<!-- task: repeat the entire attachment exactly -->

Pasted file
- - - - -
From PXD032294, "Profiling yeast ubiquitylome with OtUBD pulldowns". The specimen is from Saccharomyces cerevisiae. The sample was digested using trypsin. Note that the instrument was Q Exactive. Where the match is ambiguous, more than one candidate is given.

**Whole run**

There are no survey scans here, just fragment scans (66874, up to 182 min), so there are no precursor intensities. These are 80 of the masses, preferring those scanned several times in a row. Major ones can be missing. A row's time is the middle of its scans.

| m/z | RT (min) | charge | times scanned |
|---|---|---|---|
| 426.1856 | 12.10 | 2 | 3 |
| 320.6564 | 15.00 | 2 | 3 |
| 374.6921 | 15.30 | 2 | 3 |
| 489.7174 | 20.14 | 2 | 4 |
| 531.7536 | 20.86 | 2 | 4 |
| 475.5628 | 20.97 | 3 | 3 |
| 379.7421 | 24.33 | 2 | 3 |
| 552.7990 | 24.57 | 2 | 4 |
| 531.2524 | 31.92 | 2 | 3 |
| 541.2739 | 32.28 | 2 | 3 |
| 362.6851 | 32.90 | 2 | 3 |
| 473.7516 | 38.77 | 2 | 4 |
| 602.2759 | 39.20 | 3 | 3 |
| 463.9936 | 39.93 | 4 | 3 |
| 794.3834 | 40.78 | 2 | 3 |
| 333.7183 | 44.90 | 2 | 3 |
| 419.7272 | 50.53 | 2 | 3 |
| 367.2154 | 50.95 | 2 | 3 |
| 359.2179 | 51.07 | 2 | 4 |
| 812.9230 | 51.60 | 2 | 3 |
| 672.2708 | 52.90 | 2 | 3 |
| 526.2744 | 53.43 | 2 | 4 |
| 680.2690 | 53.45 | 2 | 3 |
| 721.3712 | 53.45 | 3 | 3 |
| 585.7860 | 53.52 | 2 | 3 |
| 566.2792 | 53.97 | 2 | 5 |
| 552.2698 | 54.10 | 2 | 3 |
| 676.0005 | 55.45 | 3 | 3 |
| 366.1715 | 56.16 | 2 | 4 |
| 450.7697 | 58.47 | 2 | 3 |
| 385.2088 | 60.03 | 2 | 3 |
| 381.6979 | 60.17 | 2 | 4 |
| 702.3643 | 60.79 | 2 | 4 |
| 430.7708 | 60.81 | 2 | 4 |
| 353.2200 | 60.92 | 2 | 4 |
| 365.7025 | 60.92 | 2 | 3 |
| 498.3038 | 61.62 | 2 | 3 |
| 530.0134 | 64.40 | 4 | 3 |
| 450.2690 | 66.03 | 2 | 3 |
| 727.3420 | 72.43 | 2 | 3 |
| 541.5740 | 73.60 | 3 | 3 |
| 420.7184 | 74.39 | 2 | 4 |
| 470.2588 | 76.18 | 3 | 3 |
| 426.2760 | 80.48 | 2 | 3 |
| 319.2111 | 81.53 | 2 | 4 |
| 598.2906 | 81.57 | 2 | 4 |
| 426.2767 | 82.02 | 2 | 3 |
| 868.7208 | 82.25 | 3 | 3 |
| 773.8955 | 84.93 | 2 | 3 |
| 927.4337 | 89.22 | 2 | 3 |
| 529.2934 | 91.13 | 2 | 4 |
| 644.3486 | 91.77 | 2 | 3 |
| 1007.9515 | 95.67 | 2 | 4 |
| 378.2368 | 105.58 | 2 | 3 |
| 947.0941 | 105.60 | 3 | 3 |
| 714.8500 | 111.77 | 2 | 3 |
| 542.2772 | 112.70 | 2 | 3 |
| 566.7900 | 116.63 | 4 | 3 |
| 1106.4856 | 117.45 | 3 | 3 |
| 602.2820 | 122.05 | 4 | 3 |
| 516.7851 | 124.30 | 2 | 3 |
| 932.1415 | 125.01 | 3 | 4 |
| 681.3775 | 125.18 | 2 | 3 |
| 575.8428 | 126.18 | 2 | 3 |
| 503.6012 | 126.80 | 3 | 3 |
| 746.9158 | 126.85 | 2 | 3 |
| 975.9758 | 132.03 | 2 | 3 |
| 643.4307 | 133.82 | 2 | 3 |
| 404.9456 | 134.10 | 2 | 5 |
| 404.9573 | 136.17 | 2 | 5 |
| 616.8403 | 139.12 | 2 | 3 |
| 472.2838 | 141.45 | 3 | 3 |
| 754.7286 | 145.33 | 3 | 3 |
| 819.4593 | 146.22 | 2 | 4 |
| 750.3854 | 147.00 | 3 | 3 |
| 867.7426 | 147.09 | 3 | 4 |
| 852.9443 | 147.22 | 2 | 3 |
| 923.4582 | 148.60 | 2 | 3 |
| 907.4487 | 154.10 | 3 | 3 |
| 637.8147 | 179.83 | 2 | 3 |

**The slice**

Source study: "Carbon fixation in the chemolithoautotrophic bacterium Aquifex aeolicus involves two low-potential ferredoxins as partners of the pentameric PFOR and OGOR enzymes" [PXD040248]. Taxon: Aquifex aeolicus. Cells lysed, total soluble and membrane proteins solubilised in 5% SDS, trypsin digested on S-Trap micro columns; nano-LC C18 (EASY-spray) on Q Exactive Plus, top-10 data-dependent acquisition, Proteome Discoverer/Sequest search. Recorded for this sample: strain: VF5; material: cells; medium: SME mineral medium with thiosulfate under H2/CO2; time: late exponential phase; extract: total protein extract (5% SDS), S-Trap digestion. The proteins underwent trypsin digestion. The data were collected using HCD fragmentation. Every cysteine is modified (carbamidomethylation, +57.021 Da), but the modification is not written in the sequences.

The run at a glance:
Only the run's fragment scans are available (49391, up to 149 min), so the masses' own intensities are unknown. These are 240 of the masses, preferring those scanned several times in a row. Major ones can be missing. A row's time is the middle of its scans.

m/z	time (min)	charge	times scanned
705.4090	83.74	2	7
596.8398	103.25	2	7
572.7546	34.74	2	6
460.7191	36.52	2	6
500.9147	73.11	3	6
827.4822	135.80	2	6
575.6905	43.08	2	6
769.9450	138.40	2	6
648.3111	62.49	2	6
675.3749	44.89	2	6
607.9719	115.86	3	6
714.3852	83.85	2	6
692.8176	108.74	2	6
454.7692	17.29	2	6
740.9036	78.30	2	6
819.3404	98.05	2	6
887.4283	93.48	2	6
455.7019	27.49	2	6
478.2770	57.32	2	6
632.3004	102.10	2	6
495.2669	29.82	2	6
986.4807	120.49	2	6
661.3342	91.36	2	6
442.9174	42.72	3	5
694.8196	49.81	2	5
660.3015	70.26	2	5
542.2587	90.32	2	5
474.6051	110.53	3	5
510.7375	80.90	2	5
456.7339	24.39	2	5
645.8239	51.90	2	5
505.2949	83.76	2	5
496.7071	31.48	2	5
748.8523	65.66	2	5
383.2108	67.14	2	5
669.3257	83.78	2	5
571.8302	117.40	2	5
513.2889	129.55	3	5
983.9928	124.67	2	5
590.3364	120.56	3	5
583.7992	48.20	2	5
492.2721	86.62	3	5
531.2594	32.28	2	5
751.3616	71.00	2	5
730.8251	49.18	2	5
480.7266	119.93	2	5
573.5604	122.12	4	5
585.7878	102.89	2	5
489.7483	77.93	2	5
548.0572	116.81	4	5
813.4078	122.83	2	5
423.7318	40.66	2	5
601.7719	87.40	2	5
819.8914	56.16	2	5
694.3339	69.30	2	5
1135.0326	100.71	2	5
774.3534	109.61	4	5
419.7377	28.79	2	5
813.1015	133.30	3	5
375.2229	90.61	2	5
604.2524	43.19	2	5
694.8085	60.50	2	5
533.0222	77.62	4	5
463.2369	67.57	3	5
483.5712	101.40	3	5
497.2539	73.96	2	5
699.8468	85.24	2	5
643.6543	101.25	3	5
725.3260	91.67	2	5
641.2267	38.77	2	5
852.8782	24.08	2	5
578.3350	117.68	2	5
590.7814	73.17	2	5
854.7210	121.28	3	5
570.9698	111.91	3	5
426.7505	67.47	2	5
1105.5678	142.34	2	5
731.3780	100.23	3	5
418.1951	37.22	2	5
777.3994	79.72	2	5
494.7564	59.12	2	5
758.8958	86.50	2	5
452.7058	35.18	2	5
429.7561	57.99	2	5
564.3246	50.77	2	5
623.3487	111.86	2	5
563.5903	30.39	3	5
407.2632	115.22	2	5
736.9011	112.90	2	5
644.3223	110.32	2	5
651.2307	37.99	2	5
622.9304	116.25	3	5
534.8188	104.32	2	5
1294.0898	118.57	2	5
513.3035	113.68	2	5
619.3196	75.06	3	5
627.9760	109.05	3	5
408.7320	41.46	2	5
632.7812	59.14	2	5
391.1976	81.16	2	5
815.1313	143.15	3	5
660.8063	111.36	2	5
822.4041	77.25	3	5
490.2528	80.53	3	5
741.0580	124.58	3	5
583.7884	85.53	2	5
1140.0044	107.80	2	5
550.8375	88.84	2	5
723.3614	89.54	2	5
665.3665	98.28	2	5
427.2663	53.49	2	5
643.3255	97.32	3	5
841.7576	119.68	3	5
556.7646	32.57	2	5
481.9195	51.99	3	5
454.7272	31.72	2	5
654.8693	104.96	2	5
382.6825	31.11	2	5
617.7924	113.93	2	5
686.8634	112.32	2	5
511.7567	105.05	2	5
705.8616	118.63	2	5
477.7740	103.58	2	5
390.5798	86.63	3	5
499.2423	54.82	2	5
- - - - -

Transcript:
From PXD032294, "Profiling yeast ubiquitylome with OtUBD pulldowns". The specimen is from Saccharomyces cerevisiae. The sample was digested using trypsin. Note that the instrument was Q Exactive. Where the match is ambiguous, more than one candidate is given.

**Whole run**

There are no survey scans here, just fragment scans (66874, up to 182 min), so there are no precursor intensities. These are 80 of the masses, preferring those scanned several times in a row. Major ones can be missing. A row's time is the middle of its scans.

| m/z | RT (min) | charge | times scanned |
|---|---|---|---|
| 426.1856 | 12.10 | 2 | 3 |
| 320.6564 | 15.00 | 2 | 3 |
| 374.6921 | 15.30 | 2 | 3 |
| 489.7174 | 20.14 | 2 | 4 |
| 531.7536 | 20.86 | 2 | 4 |
| 475.5628 | 20.97 | 3 | 3 |
| 379.7421 | 24.33 | 2 | 3 |
| 552.7990 | 24.57 | 2 | 4 |
| 531.2524 | 31.92 | 2 | 3 |
| 541.2739 | 32.28 | 2 | 3 |
| 362.6851 | 32.90 | 2 | 3 |
| 473.7516 | 38.77 | 2 | 4 |
| 602.2759 | 39.20 | 3 | 3 |
| 463.9936 | 39.93 | 4 | 3 |
| 794.3834 | 40.78 | 2 | 3 |
| 333.7183 | 44.90 | 2 | 3 |
| 419.7272 | 50.53 | 2 | 3 |
| 367.2154 | 50.95 | 2 | 3 |
| 359.2179 | 51.07 | 2 | 4 |
| 812.9230 | 51.60 | 2 | 3 |
| 672.2708 | 52.90 | 2 | 3 |
| 526.2744 | 53.43 | 2 | 4 |
| 680.2690 | 53.45 | 2 | 3 |
| 721.3712 | 53.45 | 3 | 3 |
| 585.7860 | 53.52 | 2 | 3 |
| 566.2792 | 53.97 | 2 | 5 |
| 552.2698 | 54.10 | 2 | 3 |
| 676.0005 | 55.45 | 3 | 3 |
| 366.1715 | 56.16 | 2 | 4 |
| 450.7697 | 58.47 | 2 | 3 |
| 385.2088 | 60.03 | 2 | 3 |
| 381.6979 | 60.17 | 2 | 4 |
| 702.3643 | 60.79 | 2 | 4 |
| 430.7708 | 60.81 | 2 | 4 |
| 353.2200 | 60.92 | 2 | 4 |
| 365.7025 | 60.92 | 2 | 3 |
| 498.3038 | 61.62 | 2 | 3 |
| 530.0134 | 64.40 | 4 | 3 |
| 450.2690 | 66.03 | 2 | 3 |
| 727.3420 | 72.43 | 2 | 3 |
| 541.5740 | 73.60 | 3 | 3 |
| 420.7184 | 74.39 | 2 | 4 |
| 470.2588 | 76.18 | 3 | 3 |
| 426.2760 | 80.48 | 2 | 3 |
| 319.2111 | 81.53 | 2 | 4 |
| 598.2906 | 81.57 | 2 | 4 |
| 426.2767 | 82.02 | 2 | 3 |
| 868.7208 | 82.25 | 3 | 3 |
| 773.8955 | 84.93 | 2 | 3 |
| 927.4337 | 89.22 | 2 | 3 |
| 529.2934 | 91.13 | 2 | 4 |
| 644.3486 | 91.77 | 2 | 3 |
| 1007.9515 | 95.67 | 2 | 4 |
| 378.2368 | 105.58 | 2 | 3 |
| 947.0941 | 105.60 | 3 | 3 |
| 714.8500 | 111.77 | 2 | 3 |
| 542.2772 | 112.70 | 2 | 3 |
| 566.7900 | 116.63 | 4 | 3 |
| 1106.4856 | 117.45 | 3 | 3 |
| 602.2820 | 122.05 | 4 | 3 |
| 516.7851 | 124.30 | 2 | 3 |
| 932.1415 | 125.01 | 3 | 4 |
| 681.3775 | 125.18 | 2 | 3 |
| 575.8428 | 126.18 | 2 | 3 |
| 503.6012 | 126.80 | 3 | 3 |
| 746.9158 | 126.85 | 2 | 3 |
| 975.9758 | 132.03 | 2 | 3 |
| 643.4307 | 133.82 | 2 | 3 |
| 404.9456 | 134.10 | 2 | 5 |
| 404.9573 | 136.17 | 2 | 5 |
| 616.8403 | 139.12 | 2 | 3 |
| 472.2838 | 141.45 | 3 | 3 |
| 754.7286 | 145.33 | 3 | 3 |
| 819.4593 | 146.22 | 2 | 4 |
| 750.3854 | 147.00 | 3 | 3 |
| 867.7426 | 147.09 | 3 | 4 |
| 852.9443 | 147.22 | 2 | 3 |
| 923.4582 | 148.60 | 2 | 3 |
| 907.4487 | 154.10 | 3 | 3 |
| 637.8147 | 179.83 | 2 | 3 |

**The slice**

Source study: "Carbon fixation in the chemolithoautotrophic bacterium Aquifex aeolicus involves two low-potential ferredoxins as partners of the pentameric PFOR and OGOR enzymes" [PXD040248]. Taxon: Aquifex aeolicus. Cells lysed, total soluble and membrane proteins solubilised in 5% SDS, trypsin digested on S-Trap micro columns; nano-LC C18 (EASY-spray) on Q Exactive Plus, top-10 data-dependent acquisition, Proteome Discoverer/Sequest search. Recorded for this sample: strain: VF5; material: cells; medium: SME mineral medium with thiosulfate under H2/CO2; time: late exponential phase; extract: total protein extract (5% SDS), S-Trap digestion. The proteins underwent trypsin digestion. The data were collected using HCD fragmentation. Every cysteine is modified (carbamidomethylation, +57.021 Da), but the modification is not written in the sequences.

The run at a glance:
Only the run's fragment scans are available (49391, up to 149 min), so the masses' own intensities are unknown. These are 240 of the masses, preferring those scanned several times in a row. Major ones can be missing. A row's time is the middle of its scans.

m/z	time (min)	charge	times scanned
705.4090	83.74	2	7
596.8398	103.25	2	7
572.7546	34.74	2	6
460.7191	36.52	2	6
500.9147	73.11	3	6
827.4822	135.80	2	6
575.6905	43.08	2	6
769.9450	138.40	2	6
648.3111	62.49	2	6
675.3749	44.89	2	6
607.9719	115.86	3	6
714.3852	83.85	2	6
692.8176	108.74	2	6
454.7692	17.29	2	6
740.9036	78.30	2	6
819.3404	98.05	2	6
887.4283	93.48	2	6
455.7019	27.49	2	6
478.2770	57.32	2	6
632.3004	102.10	2	6
495.2669	29.82	2	6
986.4807	120.49	2	6
661.3342	91.36	2	6
442.9174	42.72	3	5
694.8196	49.81	2	5
660.3015	70.26	2	5
542.2587	90.32	2	5
474.6051	110.53	3	5
510.7375	80.90	2	5
456.7339	24.39	2	5
645.8239	51.90	2	5
505.2949	83.76	2	5
496.7071	31.48	2	5
748.8523	65.66	2	5
383.2108	67.14	2	5
669.3257	83.78	2	5
571.8302	117.40	2	5
513.2889	129.55	3	5
983.9928	124.67	2	5
590.3364	120.56	3	5
583.7992	48.20	2	5
492.2721	86.62	3	5
531.2594	32.28	2	5
751.3616	71.00	2	5
730.8251	49.18	2	5
480.7266	119.93	2	5
573.5604	122.12	4	5
585.7878	102.89	2	5
489.7483	77.93	2	5
548.0572	116.81	4	5
813.4078	122.83	2	5
423.7318	40.66	2	5
601.7719	87.40	2	5
819.8914	56.16	2	5
694.3339	69.30	2	5
1135.0326	100.71	2	5
774.3534	109.61	4	5
419.7377	28.79	2	5
813.1015	133.30	3	5
375.2229	90.61	2	5
604.2524	43.19	2	5
694.8085	60.50	2	5
533.0222	77.62	4	5
463.2369	67.57	3	5
483.5712	101.40	3	5
497.2539	73.96	2	5
699.8468	85.24	2	5
643.6543	101.25	3	5
725.3260	91.67	2	5
641.2267	38.77	2	5
852.8782	24.08	2	5
578.3350	117.68	2	5
590.7814	73.17	2	5
854.7210	121.28	3	5
570.9698	111.91	3	5
426.7505	67.47	2	5
1105.5678	142.34	2	5
731.3780	100.23	3	5
418.1951	37.22	2	5
777.3994	79.72	2	5
494.7564	59.12	2	5
758.8958	86.50	2	5
452.7058	35.18	2	5
429.7561	57.99	2	5
564.3246	50.77	2	5
623.3487	111.86	2	5
563.5903	30.39	3	5
407.2632	115.22	2	5
736.9011	112.90	2	5
644.3223	110.32	2	5
651.2307	37.99	2	5
622.9304	116.25	3	5
534.8188	104.32	2	5
1294.0898	118.57	2	5
513.3035	113.68	2	5
619.3196	75.06	3	5
627.9760	109.05	3	5
408.7320	41.46	2	5
632.7812	59.14	2	5
391.1976	81.16	2	5
815.1313	143.15	3	5
660.8063	111.36	2	5
822.4041	77.25	3	5
490.2528	80.53	3	5
741.0580	124.58	3	5
583.7884	85.53	2	5
1140.0044	107.80	2	5
550.8375	88.84	2	5
723.3614	89.54	2	5
665.3665	98.28	2	5
427.2663	53.49	2	5
643.3255	97.32	3	5
841.7576	119.68	3	5
556.7646	32.57	2	5
481.9195	51.99	3	5
454.7272	31.72	2	5
654.8693	104.96	2	5
382.6825	31.11	2	5
617.7924	113.93	2	5
686.8634	112.32	2	5
511.7567	105.05	2	5
705.8616	118.63	2	5
477.7740	103.58	2	5
390.5798	86.63	3	5
499.2423	54.82	2	5